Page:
Legislation to generate about $900 million more a year for transportation maintenance grabbed most of the headlines after the General Assembly convened in mid-January. But other bills with big implications for the average Georgian also grabbed the attention of GBPI analysts, including threats to funding for essential state services, including education, and a worrisome new tax break designed to benefit insurance companies.
In published analyses and in legislative committee chambers, GBPI weighed in on a variety of critical issues this winter.
- An Education Savings Account bill threatened to drain hundreds of millions of dollars from the state’s general fund and away from public schools, health care, transportation and other vital investments. GBPI’s Claire Suggs’ cost calculations raised red flags and the bill did not pass. During the legislative debate, she gave a great WABE radio interview that detailed her concerns.
- Georgia’s public school funding lagged behind levels called for by the state’s own formula for years, by as much as $1 billion in some years as GBPI has documented. Lawmakers approved an increase of $280 million in education funding in the 2016 budget to reduce the austerity cut, though it is still in place. This is the second consecutive year in which austerity has been reduced. GBPI’s research chronicles how austerity cuts over the past decade caused shortened school calendars, teacher furloughs and crowded classrooms.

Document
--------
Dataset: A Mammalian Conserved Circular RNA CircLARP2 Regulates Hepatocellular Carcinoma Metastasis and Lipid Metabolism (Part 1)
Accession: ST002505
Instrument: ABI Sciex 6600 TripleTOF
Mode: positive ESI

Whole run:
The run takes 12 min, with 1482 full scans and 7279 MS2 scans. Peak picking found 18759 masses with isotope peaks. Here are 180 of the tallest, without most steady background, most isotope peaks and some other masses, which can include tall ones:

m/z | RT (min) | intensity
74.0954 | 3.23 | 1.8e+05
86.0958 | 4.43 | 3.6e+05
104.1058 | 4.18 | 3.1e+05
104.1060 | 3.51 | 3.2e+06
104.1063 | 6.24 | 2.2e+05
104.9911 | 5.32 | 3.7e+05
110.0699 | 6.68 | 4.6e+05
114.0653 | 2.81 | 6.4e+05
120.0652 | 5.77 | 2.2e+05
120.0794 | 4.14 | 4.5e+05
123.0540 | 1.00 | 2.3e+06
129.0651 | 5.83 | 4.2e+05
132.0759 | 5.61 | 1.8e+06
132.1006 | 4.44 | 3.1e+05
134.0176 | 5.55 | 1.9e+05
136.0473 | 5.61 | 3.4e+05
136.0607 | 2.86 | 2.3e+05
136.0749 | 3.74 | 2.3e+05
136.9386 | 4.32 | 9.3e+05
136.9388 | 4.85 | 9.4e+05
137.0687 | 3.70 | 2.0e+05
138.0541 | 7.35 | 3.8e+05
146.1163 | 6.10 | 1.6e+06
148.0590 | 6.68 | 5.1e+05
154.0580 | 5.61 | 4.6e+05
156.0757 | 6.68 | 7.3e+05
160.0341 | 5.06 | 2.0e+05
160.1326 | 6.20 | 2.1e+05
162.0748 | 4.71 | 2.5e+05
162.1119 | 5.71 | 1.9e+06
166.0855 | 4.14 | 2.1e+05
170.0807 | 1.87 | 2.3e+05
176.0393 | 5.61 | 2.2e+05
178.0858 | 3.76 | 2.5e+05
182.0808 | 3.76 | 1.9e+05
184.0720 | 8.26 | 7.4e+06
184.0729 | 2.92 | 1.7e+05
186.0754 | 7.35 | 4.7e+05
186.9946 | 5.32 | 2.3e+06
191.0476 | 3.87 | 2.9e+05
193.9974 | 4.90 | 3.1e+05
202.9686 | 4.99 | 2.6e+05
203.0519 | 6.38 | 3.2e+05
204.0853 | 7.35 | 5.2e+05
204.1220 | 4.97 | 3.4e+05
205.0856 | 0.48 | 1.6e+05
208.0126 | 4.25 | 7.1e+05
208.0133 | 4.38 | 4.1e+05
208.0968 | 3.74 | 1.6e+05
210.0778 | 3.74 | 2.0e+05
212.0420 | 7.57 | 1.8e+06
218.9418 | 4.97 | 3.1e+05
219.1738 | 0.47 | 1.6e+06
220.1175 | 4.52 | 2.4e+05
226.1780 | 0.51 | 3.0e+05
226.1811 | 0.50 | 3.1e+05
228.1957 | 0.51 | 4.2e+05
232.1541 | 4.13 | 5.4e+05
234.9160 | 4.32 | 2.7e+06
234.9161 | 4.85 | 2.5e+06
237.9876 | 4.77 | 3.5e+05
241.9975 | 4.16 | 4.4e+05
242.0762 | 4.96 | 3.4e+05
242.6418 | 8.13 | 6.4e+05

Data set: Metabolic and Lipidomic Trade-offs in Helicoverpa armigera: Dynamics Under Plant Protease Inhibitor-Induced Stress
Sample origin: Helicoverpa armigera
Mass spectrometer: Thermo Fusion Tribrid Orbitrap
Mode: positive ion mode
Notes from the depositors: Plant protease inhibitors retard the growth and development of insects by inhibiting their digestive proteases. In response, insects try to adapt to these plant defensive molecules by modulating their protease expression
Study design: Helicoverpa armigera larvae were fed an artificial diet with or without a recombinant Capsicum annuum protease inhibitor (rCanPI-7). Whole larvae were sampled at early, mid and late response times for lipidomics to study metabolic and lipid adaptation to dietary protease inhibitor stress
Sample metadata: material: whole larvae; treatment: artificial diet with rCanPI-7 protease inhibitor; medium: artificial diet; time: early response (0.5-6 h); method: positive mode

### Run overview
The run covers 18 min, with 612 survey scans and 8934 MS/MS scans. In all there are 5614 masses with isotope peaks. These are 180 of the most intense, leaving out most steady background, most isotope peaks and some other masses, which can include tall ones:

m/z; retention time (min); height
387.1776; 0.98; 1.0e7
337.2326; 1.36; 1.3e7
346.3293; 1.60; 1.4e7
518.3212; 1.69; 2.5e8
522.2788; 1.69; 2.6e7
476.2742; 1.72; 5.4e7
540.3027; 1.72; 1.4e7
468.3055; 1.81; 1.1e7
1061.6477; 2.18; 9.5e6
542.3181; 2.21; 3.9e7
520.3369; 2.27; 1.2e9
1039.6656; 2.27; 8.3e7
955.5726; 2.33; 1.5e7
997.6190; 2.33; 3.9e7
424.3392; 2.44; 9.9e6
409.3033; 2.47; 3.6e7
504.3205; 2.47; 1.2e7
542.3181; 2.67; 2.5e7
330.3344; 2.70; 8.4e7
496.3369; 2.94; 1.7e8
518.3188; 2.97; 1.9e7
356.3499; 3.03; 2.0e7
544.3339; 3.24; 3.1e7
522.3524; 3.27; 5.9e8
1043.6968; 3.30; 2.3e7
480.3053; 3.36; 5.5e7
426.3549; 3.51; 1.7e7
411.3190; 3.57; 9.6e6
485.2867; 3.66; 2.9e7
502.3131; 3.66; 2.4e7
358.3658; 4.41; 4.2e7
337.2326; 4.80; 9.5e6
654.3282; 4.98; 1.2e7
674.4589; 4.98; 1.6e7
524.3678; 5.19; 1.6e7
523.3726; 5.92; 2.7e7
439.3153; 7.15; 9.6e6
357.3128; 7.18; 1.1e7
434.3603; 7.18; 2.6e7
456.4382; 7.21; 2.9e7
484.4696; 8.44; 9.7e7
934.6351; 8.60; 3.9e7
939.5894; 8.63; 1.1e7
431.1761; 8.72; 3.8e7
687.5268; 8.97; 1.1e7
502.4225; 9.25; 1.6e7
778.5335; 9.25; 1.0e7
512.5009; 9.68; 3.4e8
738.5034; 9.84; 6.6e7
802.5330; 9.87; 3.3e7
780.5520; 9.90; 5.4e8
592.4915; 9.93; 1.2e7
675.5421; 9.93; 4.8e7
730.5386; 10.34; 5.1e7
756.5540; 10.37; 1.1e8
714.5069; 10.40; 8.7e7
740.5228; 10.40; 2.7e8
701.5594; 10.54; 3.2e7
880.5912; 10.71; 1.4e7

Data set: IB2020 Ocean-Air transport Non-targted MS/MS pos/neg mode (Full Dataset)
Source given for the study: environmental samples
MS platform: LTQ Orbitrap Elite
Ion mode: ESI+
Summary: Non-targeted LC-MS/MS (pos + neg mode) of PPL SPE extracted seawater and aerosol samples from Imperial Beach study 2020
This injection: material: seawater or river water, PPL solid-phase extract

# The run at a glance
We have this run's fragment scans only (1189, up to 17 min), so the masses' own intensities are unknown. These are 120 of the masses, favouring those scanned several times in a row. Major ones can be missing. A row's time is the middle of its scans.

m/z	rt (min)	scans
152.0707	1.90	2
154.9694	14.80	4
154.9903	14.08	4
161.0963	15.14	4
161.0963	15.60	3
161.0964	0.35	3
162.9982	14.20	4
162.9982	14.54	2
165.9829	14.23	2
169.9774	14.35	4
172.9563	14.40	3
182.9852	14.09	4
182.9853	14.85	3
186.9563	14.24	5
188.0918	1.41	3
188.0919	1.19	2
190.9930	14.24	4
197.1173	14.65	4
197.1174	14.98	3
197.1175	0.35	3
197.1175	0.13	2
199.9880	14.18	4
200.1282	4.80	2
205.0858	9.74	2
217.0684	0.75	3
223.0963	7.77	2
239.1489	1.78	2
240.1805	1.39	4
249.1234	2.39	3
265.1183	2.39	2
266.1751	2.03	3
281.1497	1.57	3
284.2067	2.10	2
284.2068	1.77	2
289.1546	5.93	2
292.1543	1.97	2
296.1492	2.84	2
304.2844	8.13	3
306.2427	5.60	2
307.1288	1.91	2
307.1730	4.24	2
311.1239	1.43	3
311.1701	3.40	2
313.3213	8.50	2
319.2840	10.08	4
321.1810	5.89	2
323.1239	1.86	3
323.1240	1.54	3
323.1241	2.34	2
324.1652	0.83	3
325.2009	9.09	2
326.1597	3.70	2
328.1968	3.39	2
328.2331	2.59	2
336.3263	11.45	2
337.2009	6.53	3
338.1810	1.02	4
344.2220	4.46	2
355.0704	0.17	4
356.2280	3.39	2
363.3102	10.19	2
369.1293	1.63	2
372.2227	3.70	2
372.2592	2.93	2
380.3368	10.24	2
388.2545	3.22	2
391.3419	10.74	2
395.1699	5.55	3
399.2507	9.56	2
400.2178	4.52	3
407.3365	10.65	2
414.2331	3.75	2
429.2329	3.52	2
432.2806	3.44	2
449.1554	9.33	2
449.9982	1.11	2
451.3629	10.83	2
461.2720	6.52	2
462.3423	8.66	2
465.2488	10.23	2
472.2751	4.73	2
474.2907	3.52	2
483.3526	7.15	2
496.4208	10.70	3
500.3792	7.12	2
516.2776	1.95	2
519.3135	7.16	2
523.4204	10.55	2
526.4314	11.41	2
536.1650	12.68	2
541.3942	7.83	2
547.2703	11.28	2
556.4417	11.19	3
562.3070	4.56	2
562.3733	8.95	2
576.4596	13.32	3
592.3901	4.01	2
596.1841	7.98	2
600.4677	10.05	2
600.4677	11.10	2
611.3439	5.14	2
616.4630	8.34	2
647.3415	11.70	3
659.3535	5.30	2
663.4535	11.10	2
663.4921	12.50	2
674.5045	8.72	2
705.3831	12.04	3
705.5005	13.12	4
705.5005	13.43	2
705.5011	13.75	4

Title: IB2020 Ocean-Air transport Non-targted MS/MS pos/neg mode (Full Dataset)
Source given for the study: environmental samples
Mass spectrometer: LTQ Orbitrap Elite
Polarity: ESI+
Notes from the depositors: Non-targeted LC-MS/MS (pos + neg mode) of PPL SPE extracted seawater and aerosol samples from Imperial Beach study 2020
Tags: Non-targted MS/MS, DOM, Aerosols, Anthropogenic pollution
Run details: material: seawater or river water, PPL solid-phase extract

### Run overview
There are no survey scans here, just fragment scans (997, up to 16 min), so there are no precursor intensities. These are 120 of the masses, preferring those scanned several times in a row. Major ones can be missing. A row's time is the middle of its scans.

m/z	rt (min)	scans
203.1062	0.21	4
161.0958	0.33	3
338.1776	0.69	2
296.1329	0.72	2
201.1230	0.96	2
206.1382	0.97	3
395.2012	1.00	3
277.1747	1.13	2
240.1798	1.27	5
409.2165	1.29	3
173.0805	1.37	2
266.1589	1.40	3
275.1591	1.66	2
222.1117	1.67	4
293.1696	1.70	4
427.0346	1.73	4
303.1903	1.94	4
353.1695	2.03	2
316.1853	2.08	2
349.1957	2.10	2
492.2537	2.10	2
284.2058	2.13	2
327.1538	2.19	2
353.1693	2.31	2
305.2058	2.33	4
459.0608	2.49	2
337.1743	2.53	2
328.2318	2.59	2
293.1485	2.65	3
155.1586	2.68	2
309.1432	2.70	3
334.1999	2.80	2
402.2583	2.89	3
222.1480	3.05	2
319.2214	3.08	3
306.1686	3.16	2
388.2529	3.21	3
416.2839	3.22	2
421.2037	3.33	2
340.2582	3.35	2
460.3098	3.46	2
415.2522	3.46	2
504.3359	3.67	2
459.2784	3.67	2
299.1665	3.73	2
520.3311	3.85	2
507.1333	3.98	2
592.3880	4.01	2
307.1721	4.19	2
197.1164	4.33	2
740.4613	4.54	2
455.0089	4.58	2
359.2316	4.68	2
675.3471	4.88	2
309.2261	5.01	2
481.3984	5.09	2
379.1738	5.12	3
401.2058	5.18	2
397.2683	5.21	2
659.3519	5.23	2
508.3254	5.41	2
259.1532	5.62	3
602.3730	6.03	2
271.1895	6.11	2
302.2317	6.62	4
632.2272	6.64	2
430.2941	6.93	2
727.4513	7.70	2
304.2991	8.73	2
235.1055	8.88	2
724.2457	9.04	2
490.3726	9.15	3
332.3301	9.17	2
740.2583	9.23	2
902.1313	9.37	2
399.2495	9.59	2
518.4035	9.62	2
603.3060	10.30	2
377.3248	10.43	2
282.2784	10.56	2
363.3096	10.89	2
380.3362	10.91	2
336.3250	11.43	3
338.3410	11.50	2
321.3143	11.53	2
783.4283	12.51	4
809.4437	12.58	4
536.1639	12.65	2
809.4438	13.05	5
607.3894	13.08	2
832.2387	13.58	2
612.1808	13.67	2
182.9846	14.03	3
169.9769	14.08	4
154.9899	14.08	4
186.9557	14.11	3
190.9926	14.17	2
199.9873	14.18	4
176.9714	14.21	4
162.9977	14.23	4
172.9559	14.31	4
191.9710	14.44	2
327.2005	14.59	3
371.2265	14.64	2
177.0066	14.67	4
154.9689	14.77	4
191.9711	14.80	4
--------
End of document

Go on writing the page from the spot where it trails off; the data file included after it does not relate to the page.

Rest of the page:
- A complicated plan touted as a way to boost investment in low-income communities through a tax break targeted to insurance companies raised the eyebrows of GBPI’s Wesley Tharpe. He recognized this year’s “New Markets” bill as a recycled version of legislation Georgia lawmakers rejected before. His report and committee testimony offered suggestions to turn the legislation into a better deal for Georgians.
GBPI weighed in on the biggest news story of the 2015 legislative session, the effort to direct about $1 billion more a year to maintain Georgia’s roads and bridges. GBPI raised concerns early on about a proposed raid on the state’s general fund at committee hearings and in published reports. Tharpe kept people up to date with reports on latest developments as the bill took twists and turns through the House and Senate.
The bill lawmakers passed in the eleventh hour can be chalked up as a big win for Georgians, as it raises the vast majority of the targeted $1 billion for fixes to the state’s transportation network. A remaining concern is the planned redirection of $170 million from the general fund to transportation, the so-called “fourth penny” gas tax. It remains to be seen how state lawmakers will reconcile the money taken from the general fund.
Lawmakers listened to constituents, the general public and policy experts in grappling with hard questions and shaping many of the laws they proposed during the legislative session. The leadership and collaboration they demonstrated is a promising path for future sessions.